www.thechildrensjewellerycompany.co.uk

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                • #9
                  Hi
                  I used to write articles for several craft and needlecraft magazines, years ago. I think since then, the only thing that seems to have changed is the use of the internet, so here are my tips:
                  • think of getting into mags as a long-term project; it is unlikely to happen overnight
                  • try approaching new magazines (my first article was for a launch issue, I think I found out about them in a writer's magazine - search for these on the internet or in WH Smiths)
                  • Approach mags with ideas, either in writing or by email, and try to approach the right editor. On a small niche magazine, there may only be one editor. Make your approach interesting with photos or sketches of your ideas.
                  • If you want to do knitting patterns, it may sound obvious but try those with a lot of knitting patterns in them. they have to fill the space
                  • Niche magazines are more likely to take you on, leave the big names alone for now
                  • Try to get published locally - it will build up a portfolio for you - even if you do it for nothing to begin with
                  • Buy The Writers' and Artists' Yearbook, or get it from your local library. Loads of tips and hints, as well as lists of mags and their own submission guidelines.
                  • Study each magazine you want to submit to, and adopt their style. They may give you guidelines to help you, but not all will.
                  • Proof-read everything you submit - the less work the editor has to do on your article, the more popular you will become!
                  • Be ready to provide part-finished and fully-finished samples of your work for them to photograph in-house
                  • Once commissioned, ask if they'll provide a link to your website if you want to promote your own stuff
                  • stick to deadlines
                  They are most interested in what you can do and when you can do it by. No real predicting what they may ask: I was phoned by someone asking if I knew much about cats. I said "no, but I'm a fast learner" - it led to a commission on writing (of all things) ridiculous craft projects for cat and dog owners for 2 books. Cosset Your Cat and Pamper Your Pooch! Most of what they ask though will be along the lines of "Can you do this...?"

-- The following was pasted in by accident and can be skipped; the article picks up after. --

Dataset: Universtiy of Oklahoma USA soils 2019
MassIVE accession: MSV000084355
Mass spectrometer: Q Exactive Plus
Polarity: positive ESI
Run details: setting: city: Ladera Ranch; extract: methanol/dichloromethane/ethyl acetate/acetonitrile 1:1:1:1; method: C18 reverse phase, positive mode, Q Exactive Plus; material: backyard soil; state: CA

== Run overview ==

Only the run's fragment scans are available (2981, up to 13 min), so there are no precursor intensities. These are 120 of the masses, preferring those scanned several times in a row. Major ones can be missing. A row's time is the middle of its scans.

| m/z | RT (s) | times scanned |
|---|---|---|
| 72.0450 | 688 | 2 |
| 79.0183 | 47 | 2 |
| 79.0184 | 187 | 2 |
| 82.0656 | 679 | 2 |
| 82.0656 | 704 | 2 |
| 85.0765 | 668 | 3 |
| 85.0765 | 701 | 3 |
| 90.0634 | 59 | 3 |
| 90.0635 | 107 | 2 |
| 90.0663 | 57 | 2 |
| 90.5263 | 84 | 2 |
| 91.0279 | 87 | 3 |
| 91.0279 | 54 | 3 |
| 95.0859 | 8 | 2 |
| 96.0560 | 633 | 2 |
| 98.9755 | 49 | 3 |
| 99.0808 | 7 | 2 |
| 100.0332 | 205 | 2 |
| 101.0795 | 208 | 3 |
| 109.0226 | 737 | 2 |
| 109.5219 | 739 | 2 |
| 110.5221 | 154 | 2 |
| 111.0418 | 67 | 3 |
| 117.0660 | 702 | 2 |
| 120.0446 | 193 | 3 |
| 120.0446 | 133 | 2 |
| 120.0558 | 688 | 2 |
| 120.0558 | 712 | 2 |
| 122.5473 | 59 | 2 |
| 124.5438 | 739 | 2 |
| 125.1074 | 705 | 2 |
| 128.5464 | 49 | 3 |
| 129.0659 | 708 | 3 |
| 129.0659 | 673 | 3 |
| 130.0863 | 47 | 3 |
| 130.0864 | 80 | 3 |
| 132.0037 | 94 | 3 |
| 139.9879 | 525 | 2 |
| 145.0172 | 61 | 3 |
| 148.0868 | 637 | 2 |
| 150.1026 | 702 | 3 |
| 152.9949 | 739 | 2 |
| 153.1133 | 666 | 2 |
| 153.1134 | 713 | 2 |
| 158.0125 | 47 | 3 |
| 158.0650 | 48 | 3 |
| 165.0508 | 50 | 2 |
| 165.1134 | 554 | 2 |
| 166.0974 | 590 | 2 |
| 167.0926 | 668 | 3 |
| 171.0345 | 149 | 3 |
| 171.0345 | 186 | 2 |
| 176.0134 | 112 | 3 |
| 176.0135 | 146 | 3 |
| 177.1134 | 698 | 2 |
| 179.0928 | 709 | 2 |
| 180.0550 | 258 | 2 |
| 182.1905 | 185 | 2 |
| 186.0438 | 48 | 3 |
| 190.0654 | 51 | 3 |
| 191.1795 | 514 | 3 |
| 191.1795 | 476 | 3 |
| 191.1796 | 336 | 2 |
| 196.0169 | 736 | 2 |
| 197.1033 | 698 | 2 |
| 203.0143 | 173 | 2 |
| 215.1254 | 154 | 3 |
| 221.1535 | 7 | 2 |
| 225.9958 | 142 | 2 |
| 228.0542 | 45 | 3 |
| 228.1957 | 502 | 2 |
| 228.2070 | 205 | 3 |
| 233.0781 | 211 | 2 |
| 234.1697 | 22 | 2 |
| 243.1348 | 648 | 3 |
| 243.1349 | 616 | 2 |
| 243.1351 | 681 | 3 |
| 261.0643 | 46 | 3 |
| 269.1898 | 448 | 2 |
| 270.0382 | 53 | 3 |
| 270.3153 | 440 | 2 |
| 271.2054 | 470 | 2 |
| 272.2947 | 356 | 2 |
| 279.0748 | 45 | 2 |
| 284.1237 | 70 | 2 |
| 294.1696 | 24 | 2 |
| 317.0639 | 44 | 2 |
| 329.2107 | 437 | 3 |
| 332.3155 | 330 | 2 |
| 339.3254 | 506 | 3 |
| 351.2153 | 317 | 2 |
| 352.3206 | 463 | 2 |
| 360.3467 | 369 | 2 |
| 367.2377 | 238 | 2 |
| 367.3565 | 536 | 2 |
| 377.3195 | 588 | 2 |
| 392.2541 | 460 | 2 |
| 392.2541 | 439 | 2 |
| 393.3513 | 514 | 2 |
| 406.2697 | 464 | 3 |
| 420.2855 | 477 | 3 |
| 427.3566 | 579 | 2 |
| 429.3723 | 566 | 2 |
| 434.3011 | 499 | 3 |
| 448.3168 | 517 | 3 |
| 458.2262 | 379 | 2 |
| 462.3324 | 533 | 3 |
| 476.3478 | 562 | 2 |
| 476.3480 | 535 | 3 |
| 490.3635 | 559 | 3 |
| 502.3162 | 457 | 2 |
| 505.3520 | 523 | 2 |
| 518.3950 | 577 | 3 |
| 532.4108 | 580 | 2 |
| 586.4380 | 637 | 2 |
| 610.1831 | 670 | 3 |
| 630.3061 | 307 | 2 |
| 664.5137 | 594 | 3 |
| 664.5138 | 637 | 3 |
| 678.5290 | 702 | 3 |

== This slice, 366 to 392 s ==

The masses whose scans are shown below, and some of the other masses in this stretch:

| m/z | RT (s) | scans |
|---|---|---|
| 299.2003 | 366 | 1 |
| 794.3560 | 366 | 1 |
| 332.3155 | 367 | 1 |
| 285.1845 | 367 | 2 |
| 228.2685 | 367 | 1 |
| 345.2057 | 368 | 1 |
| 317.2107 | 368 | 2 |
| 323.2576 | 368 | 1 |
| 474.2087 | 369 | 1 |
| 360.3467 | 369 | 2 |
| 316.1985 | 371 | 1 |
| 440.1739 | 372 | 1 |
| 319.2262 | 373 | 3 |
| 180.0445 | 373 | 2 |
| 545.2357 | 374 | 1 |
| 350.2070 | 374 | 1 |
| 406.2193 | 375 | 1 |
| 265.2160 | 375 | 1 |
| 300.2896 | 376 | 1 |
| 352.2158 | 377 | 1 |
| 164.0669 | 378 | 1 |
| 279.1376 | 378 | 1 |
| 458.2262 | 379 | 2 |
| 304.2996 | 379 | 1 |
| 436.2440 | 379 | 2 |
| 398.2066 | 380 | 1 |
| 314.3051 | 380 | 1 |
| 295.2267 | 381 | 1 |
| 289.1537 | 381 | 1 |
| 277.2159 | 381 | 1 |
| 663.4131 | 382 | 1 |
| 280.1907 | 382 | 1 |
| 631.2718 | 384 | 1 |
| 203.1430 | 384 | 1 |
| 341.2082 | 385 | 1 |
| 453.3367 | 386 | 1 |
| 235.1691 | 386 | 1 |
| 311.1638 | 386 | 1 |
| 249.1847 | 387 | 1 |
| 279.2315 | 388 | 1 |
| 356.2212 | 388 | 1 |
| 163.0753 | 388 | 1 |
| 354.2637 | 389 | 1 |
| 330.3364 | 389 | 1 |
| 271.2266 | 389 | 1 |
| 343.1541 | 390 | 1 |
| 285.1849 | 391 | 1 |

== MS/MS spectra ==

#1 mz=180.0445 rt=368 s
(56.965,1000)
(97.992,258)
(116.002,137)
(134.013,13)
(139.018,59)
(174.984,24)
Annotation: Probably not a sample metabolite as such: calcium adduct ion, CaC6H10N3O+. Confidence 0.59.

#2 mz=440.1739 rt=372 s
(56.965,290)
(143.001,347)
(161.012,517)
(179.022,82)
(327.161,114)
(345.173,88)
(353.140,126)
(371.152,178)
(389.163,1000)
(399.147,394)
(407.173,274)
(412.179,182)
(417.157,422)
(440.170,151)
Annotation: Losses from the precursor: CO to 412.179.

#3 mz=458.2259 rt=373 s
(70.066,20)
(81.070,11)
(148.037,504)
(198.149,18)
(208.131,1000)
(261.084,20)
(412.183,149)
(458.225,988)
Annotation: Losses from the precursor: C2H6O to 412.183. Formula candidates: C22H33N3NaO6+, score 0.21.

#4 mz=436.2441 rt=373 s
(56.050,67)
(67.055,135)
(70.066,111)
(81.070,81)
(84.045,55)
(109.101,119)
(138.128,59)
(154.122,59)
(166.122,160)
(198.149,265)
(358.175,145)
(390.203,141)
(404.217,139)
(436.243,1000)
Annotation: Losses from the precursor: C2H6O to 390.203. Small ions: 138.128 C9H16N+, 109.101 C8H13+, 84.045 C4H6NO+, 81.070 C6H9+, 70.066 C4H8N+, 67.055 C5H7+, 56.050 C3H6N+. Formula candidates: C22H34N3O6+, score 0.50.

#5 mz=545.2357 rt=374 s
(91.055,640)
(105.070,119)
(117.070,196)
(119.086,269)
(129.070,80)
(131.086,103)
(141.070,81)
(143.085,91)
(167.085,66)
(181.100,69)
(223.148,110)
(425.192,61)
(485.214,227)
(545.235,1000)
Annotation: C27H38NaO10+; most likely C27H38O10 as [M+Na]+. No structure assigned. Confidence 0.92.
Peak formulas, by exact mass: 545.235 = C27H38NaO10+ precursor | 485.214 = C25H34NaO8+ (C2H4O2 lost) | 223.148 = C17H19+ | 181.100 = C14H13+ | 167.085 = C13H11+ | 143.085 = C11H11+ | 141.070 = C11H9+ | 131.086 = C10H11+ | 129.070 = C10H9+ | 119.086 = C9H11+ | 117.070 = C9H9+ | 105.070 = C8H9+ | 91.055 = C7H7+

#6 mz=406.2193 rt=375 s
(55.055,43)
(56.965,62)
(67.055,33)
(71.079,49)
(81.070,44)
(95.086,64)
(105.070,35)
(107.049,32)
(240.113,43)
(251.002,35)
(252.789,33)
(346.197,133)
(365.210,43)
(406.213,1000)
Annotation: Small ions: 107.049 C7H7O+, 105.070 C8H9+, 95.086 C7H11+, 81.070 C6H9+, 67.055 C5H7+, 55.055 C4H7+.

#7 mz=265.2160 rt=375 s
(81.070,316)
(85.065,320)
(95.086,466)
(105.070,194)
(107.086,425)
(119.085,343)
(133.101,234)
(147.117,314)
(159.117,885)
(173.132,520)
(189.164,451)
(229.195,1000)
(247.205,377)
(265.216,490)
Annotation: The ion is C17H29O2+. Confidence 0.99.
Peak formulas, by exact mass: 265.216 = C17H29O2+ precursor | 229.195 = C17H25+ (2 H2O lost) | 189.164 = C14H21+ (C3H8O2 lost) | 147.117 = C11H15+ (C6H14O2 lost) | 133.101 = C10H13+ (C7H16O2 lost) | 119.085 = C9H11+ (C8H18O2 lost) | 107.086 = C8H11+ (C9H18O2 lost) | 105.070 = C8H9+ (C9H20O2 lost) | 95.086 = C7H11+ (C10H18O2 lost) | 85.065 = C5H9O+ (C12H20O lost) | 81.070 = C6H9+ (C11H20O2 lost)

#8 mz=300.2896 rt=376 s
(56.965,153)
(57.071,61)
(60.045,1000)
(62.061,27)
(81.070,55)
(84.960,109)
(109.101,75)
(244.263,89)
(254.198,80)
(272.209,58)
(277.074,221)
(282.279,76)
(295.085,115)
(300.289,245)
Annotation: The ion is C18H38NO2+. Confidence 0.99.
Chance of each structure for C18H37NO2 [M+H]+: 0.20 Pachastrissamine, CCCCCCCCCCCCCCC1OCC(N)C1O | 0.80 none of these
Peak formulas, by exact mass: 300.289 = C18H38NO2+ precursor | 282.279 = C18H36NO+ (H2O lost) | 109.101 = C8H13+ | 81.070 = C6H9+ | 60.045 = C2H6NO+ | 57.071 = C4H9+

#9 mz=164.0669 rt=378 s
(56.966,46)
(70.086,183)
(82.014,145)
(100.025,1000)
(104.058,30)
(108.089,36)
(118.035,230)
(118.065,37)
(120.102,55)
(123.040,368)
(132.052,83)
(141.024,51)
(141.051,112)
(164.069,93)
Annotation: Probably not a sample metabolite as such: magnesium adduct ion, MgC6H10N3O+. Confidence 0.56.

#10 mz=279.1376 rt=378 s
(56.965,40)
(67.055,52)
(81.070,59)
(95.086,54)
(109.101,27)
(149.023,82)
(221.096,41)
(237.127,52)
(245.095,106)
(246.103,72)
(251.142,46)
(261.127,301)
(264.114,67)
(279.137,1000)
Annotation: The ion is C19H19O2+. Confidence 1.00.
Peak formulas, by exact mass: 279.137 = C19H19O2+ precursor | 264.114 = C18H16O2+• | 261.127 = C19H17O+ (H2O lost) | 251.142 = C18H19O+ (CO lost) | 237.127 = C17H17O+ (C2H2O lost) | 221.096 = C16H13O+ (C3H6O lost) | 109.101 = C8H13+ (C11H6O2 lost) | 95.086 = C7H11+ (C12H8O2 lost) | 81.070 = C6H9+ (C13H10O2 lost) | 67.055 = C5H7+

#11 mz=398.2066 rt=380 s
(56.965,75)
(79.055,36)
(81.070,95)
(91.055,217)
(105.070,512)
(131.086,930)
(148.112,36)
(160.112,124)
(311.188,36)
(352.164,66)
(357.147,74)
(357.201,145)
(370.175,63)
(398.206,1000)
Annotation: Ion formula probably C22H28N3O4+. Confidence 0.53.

It's good fun, the editors are human and usually very pleasant, and you've not really got much to lose, apart from time (it is a time-consuming process).

                  Good luck!
                  digital stamps for cardmakers: http://www.handmadeharbour.co.uk
                  blog: http://handmadeharbour.blogspot.com
                  hand painted personalised plaques, clocks, canvases, etc: http://www.1stuniquegifts.co.uk
                  blog: http://www.1stuniquegifts.co.uk/blog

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                  • #10
                    Hi
                    Just looked at your website and I just want to add that your designs are just gorgeous.

                    Knitted hats might be good in a parenting mag! The cakes would do well anywhere, I think. I'd be tempted to look at the dieting mags and cheekily approach them with your idea: an ideal calorie-free treat for cake-lovers.

                    Think laterally. Your ideas IMO are marketable and publishable.

                    Best wishes
                    digital stamps for cardmakers: http://www.handmadeharbour.co.uk
                    blog: http://handmadeharbour.blogspot.com
                    hand painted personalised plaques, clocks, canvases, etc: http://www.1stuniquegifts.co.uk
                    blog: http://www.1stuniquegifts.co.uk/blog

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                    • #11
                      Originally posted by wendy View Post
                      I'd be tempted to look at the dieting mags and cheekily approach them with your idea: an ideal calorie-free treat for cake-lovers.
                      I think that this is a great idea! Give it a go!
                      Paperbuzz
                      Adding a little magic to your celebrations


                      www.noths.com/paperbuzz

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                      • #12
                        Wow, wonderful replies, Wendy thanks so much for posting, so much info! I will def be giving this a go, just got to get the kids back to school and I will have a bit more time. Might also get my new patterns finished so I can have something brand new to show them

                        Love the diet idea, very cool! And thanks for the nice comments about my website!
                        flickr
                        blog
                        my website
                        etsy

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                        • #13
                          Glad to help. Stay motivated and you'll get there. And don't forget that your "old" patterns are new to anyone who's not seen them before!!

                          Good luck with it
                          digital stamps for cardmakers: http://www.handmadeharbour.co.uk
                          blog: http://handmadeharbour.blogspot.com
                          hand painted personalised plaques, clocks, canvases, etc: http://www.1stuniquegifts.co.uk
                          blog: http://www.1stuniquegifts.co.uk/blog

                          Comment